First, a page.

2013 has undeniably been an exciting year for music, whatever your auditory preference. Following a triumphant headline set at this year’s Reading and Leeds festivals, rap legend Eminem returned from a three year hiatus with the follow up to 2000’s iconic ‘The Marshal Mathers LP’, Nine Inch Nails returned with the brooding minimalist electronica of ‘Hesitation Marks’, Gaga came forth with more poptastic offerings (not a meat hat in sight) and even Beyonce managed to sneak one in before the end of the year, and that’s not even scratching the surface. December alone has seen new albums from pop stalwart Britney Spears, the American rock powerhouse Boston (y’know, the guys behnd the air guitar classic ‘More Than A Feeling’), hardcore pioneers Black Flag and another slice of classic R’n’B from R. Kelly.
However, as we descend into December we must face the inevitable. Supermarkets have had mince pies in stock for months and we’re all planning the annual pilgrimage home to eat too much, drink too much and watch endless re runs of crap telly. We seem to unfortunately be at the stage now where the onset of Christmas isn’t so much a gradual arrival as an all out assault on one’s senses, with a relentless gaudy barrage of seasonal bric-a-brac not dissimilar in approach as the sequence from A Clockwork Orange where Alex is submitted to the ’Ludovico Technique’ (Google it). Small wonder, then, that some of us are becoming more than a little jaded with the impending arrival of St Nick.
For some, though, nothing grates more than the inescapable barrage of yuletide ‘classics’ blaring forth from radios, shop stereos and television adverts. A large percentage of us are sick of these festive clichés before December even begins, and it’s often hard to remember that underneath tales of rocking around the Christmas tree and paeans to Mistletoe and Wine that there are actually some decent Yuletide songs out there (latter example notwithstanding – sorry, Cliff). At the very least, they mark a welcome rest from the musical flotsam and jetsam that populates the airwaves for the remainder of the year.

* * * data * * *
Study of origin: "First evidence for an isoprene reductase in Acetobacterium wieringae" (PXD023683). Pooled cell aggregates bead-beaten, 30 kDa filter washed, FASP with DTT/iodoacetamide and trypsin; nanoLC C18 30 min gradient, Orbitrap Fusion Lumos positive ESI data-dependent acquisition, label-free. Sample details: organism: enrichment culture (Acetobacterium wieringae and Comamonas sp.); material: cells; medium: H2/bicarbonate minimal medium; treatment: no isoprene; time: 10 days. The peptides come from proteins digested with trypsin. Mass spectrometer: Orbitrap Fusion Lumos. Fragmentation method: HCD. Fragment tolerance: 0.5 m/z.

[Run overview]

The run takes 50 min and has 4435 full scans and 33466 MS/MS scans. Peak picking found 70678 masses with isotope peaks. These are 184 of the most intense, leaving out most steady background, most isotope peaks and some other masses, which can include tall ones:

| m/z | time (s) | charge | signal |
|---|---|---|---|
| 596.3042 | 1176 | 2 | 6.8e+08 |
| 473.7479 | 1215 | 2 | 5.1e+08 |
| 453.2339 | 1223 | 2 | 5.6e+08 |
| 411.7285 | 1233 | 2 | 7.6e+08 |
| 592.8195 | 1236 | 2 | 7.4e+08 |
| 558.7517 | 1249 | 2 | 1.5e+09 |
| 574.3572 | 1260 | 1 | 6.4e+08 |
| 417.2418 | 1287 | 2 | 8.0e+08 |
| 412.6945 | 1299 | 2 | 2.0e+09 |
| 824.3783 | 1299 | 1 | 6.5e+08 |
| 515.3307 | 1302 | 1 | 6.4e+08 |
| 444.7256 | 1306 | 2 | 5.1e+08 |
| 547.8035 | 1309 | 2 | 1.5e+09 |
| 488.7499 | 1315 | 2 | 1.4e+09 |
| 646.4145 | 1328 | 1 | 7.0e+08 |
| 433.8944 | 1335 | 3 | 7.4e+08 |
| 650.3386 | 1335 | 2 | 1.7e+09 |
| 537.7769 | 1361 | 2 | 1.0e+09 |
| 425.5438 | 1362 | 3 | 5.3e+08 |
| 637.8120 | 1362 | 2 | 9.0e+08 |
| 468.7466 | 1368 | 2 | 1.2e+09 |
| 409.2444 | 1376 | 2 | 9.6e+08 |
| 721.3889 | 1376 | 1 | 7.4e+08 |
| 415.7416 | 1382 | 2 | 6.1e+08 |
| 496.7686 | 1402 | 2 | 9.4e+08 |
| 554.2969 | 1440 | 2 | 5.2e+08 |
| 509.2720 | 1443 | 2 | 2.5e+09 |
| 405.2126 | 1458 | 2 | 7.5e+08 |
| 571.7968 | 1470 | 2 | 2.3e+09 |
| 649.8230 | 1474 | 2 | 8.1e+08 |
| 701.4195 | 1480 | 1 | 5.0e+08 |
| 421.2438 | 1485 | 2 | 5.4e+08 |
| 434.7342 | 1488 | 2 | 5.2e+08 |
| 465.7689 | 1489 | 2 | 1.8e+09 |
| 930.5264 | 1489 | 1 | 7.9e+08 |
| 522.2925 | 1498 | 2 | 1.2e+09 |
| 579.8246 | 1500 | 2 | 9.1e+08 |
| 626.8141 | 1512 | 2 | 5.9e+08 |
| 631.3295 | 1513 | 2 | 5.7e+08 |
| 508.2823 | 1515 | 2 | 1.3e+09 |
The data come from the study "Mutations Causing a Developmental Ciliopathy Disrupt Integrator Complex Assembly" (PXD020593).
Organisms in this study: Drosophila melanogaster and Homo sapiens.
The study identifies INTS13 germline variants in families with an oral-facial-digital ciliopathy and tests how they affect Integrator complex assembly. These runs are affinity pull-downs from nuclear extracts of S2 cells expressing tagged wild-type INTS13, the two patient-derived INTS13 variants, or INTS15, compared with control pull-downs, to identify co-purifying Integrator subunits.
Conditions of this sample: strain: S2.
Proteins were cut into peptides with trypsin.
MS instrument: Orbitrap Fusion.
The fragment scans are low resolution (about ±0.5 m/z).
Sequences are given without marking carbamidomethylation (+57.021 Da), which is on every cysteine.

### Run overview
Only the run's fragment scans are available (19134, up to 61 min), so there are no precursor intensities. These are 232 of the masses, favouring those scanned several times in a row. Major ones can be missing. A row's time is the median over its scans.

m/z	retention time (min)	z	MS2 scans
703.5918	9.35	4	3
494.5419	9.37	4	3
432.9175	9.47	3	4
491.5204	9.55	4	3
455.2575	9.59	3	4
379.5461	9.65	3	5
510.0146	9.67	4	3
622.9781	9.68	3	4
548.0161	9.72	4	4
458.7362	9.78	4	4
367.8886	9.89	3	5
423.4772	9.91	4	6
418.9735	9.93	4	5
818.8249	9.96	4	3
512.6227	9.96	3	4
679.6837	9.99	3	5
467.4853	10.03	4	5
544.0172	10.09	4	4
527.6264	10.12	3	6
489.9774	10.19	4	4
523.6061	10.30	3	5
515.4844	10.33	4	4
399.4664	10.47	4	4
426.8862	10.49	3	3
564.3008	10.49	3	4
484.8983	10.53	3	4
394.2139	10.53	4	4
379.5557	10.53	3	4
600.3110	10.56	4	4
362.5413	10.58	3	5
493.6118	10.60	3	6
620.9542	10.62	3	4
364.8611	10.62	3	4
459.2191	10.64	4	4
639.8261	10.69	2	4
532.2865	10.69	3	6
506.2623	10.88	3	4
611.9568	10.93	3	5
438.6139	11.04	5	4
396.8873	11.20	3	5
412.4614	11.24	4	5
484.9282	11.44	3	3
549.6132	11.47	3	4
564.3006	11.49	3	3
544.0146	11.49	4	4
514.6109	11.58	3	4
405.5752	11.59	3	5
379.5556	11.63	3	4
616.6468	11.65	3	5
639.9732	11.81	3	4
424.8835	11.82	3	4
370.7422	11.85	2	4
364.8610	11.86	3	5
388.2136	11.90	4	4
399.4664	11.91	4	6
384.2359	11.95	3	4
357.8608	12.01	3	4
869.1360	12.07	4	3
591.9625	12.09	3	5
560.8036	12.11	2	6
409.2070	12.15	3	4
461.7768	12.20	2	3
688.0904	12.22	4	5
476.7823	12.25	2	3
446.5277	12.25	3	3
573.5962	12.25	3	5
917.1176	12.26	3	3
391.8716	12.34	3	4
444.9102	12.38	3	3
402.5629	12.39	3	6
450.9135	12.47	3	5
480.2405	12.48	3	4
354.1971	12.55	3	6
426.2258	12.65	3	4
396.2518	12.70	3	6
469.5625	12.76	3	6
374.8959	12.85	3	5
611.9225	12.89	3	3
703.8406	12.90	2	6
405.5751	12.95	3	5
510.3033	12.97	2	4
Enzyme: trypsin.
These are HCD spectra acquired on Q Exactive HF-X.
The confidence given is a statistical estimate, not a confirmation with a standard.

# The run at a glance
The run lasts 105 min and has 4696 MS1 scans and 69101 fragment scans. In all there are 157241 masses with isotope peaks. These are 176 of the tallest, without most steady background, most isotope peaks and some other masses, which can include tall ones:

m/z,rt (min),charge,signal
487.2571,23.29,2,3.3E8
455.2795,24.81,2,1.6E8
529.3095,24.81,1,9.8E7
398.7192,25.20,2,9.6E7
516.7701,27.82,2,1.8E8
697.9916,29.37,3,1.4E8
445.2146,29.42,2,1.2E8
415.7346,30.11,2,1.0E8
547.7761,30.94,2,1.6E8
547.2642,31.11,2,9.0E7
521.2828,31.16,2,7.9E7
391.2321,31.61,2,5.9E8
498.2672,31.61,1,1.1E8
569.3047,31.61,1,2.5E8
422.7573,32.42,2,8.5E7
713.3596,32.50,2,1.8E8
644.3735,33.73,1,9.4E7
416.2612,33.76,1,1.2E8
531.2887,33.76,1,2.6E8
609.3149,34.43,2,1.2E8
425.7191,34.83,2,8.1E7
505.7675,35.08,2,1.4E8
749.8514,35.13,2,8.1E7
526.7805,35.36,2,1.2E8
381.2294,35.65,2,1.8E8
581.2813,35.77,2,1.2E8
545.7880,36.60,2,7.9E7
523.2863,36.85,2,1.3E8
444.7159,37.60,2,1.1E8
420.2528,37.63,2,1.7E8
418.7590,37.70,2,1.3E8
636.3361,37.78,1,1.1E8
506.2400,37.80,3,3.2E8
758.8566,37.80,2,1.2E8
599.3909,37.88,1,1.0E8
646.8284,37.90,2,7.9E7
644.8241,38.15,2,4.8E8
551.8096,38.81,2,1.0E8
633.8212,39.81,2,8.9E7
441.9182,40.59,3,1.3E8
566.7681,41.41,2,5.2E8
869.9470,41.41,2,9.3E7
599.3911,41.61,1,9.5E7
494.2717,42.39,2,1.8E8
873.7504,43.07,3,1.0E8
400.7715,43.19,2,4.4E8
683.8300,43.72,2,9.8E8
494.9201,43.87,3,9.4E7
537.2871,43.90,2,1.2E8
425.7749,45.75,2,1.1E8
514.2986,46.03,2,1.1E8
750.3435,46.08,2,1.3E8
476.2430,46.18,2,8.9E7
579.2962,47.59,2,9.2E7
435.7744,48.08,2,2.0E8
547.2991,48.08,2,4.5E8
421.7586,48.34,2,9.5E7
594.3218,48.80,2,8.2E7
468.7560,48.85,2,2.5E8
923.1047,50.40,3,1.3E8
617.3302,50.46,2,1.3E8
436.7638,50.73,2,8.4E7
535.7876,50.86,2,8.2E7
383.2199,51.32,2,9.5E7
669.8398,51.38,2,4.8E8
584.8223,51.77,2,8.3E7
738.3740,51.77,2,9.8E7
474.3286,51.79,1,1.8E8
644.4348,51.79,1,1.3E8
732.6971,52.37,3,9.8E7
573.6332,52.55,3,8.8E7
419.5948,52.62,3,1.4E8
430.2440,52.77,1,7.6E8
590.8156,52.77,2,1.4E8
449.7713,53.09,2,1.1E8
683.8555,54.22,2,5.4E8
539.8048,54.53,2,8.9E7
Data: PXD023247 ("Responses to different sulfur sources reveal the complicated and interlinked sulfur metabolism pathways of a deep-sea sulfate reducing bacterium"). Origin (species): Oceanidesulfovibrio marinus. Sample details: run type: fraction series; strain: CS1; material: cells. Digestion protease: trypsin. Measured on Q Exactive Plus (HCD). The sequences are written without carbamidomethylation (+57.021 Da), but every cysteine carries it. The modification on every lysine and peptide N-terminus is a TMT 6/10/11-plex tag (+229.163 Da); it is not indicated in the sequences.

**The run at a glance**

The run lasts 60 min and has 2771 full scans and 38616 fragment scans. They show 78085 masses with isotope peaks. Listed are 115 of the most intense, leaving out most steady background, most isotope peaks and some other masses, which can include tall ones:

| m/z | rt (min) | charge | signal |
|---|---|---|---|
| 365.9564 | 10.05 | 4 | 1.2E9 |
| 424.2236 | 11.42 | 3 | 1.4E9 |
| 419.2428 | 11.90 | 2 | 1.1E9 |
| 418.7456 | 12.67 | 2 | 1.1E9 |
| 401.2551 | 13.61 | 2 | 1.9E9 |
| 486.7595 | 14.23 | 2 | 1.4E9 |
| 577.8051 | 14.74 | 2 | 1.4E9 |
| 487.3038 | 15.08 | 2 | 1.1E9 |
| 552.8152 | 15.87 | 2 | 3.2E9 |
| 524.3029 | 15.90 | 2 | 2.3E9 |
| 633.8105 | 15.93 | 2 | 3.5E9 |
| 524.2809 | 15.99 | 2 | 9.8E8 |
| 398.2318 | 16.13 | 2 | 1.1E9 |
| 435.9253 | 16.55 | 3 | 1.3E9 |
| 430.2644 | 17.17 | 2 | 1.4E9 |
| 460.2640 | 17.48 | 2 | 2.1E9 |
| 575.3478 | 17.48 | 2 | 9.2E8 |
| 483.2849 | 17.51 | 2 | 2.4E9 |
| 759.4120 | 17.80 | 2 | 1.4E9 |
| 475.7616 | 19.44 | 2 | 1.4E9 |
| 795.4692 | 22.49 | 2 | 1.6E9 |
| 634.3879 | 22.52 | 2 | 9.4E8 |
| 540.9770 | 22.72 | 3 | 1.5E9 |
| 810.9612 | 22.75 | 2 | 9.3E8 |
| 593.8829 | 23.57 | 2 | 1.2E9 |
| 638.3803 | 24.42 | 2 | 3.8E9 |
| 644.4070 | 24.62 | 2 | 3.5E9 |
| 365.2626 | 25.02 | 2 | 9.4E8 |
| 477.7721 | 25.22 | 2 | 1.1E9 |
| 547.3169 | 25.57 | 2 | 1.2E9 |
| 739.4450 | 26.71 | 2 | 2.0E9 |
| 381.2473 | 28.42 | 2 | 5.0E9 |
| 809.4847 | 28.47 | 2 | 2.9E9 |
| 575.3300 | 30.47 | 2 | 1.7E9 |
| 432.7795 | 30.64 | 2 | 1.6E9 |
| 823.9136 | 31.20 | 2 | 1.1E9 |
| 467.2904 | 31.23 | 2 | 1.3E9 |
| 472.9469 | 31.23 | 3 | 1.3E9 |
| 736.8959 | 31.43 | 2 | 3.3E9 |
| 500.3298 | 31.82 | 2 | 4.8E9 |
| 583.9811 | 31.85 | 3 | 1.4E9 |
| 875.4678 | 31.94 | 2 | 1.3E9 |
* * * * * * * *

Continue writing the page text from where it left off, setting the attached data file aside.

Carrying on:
So, what are some of the best, and worst? There are undoubtedly criteria that make a Christmas song ‘good’; something that you can sing at the top of your voice when you’ve had one egg nog too many on Christmas Eve is an absolute must. Immediately, then, we can remove John Lennon’s dirge ‘Merry Xmas (War Is Over)’ from our yuletide playlist.
Rammed full of festive cheer is also essential, as are lyrics concerning sleigh bells, santa and reindeers with questionably ruddy extremities. Our first entry, then, surely has to be Shakin’ Stevens’ ‘Merry Christmas Everyone’. Well done, Shakey. Subtlety is also off the list, and you are certain to find not even a shred of that in Slade’s eponymous ‘Merry Xmas Everybody’, complete with Noddy Holder’s gut busting assurance to us that it is, in fact, Christmas. Saxophones and trumpets are arguably as essential as a large bottle of Advocaat for creating that Christmas spirit, so allow me to suggest Wizzard’s ‘I Wish It Could Be Christmas Everyday’ and Jonah Lewie’s ‘Stop The Cavalry’ (I’m aware the latter contains very little in the way of Christmas-based wordplay, but bear with me here – it does discuss being with the girl he loves and let’s face it; being with loved ones is also an integral part of the holidays).
As is the case with everything, however, there are exceptions to these rules. The evocative ‘Let It Snow’ by the croon-tastic Dean Martin is a superb example. It’s the sort of song that’s akin to a cuddle and a huge mug of hot chocolate by a roaring fire. Want a rockier choice? The Primitives ‘You Trashed My Christmas’ is a winner; a blend of sleigh bells and scuzzy guitars perched atop a tongue lyric. Or for the perfect antidiote to Mariah Carey’s subsonic warbling, check out US punks Zebrahead and their version of her festive hit ‘All I Want For Christmas Is You’.
If the thought of any of these tracks still make you want to vomit tinsel, take heart. We have at our disposal the tools of solace; namely one of the digital ages greatest innovations, the mp3 player. So plug yourself in and bathe in the relief of your regular listening, safe in the knowledge that at least one of your senses is being spared a cracker-shaped onslaught. Whatever your choice of soundtrack, have a fantastic Christmas and a wonderful New Year. (Speaking of which… does anybody actually know the words to Auld Lang Syne?…)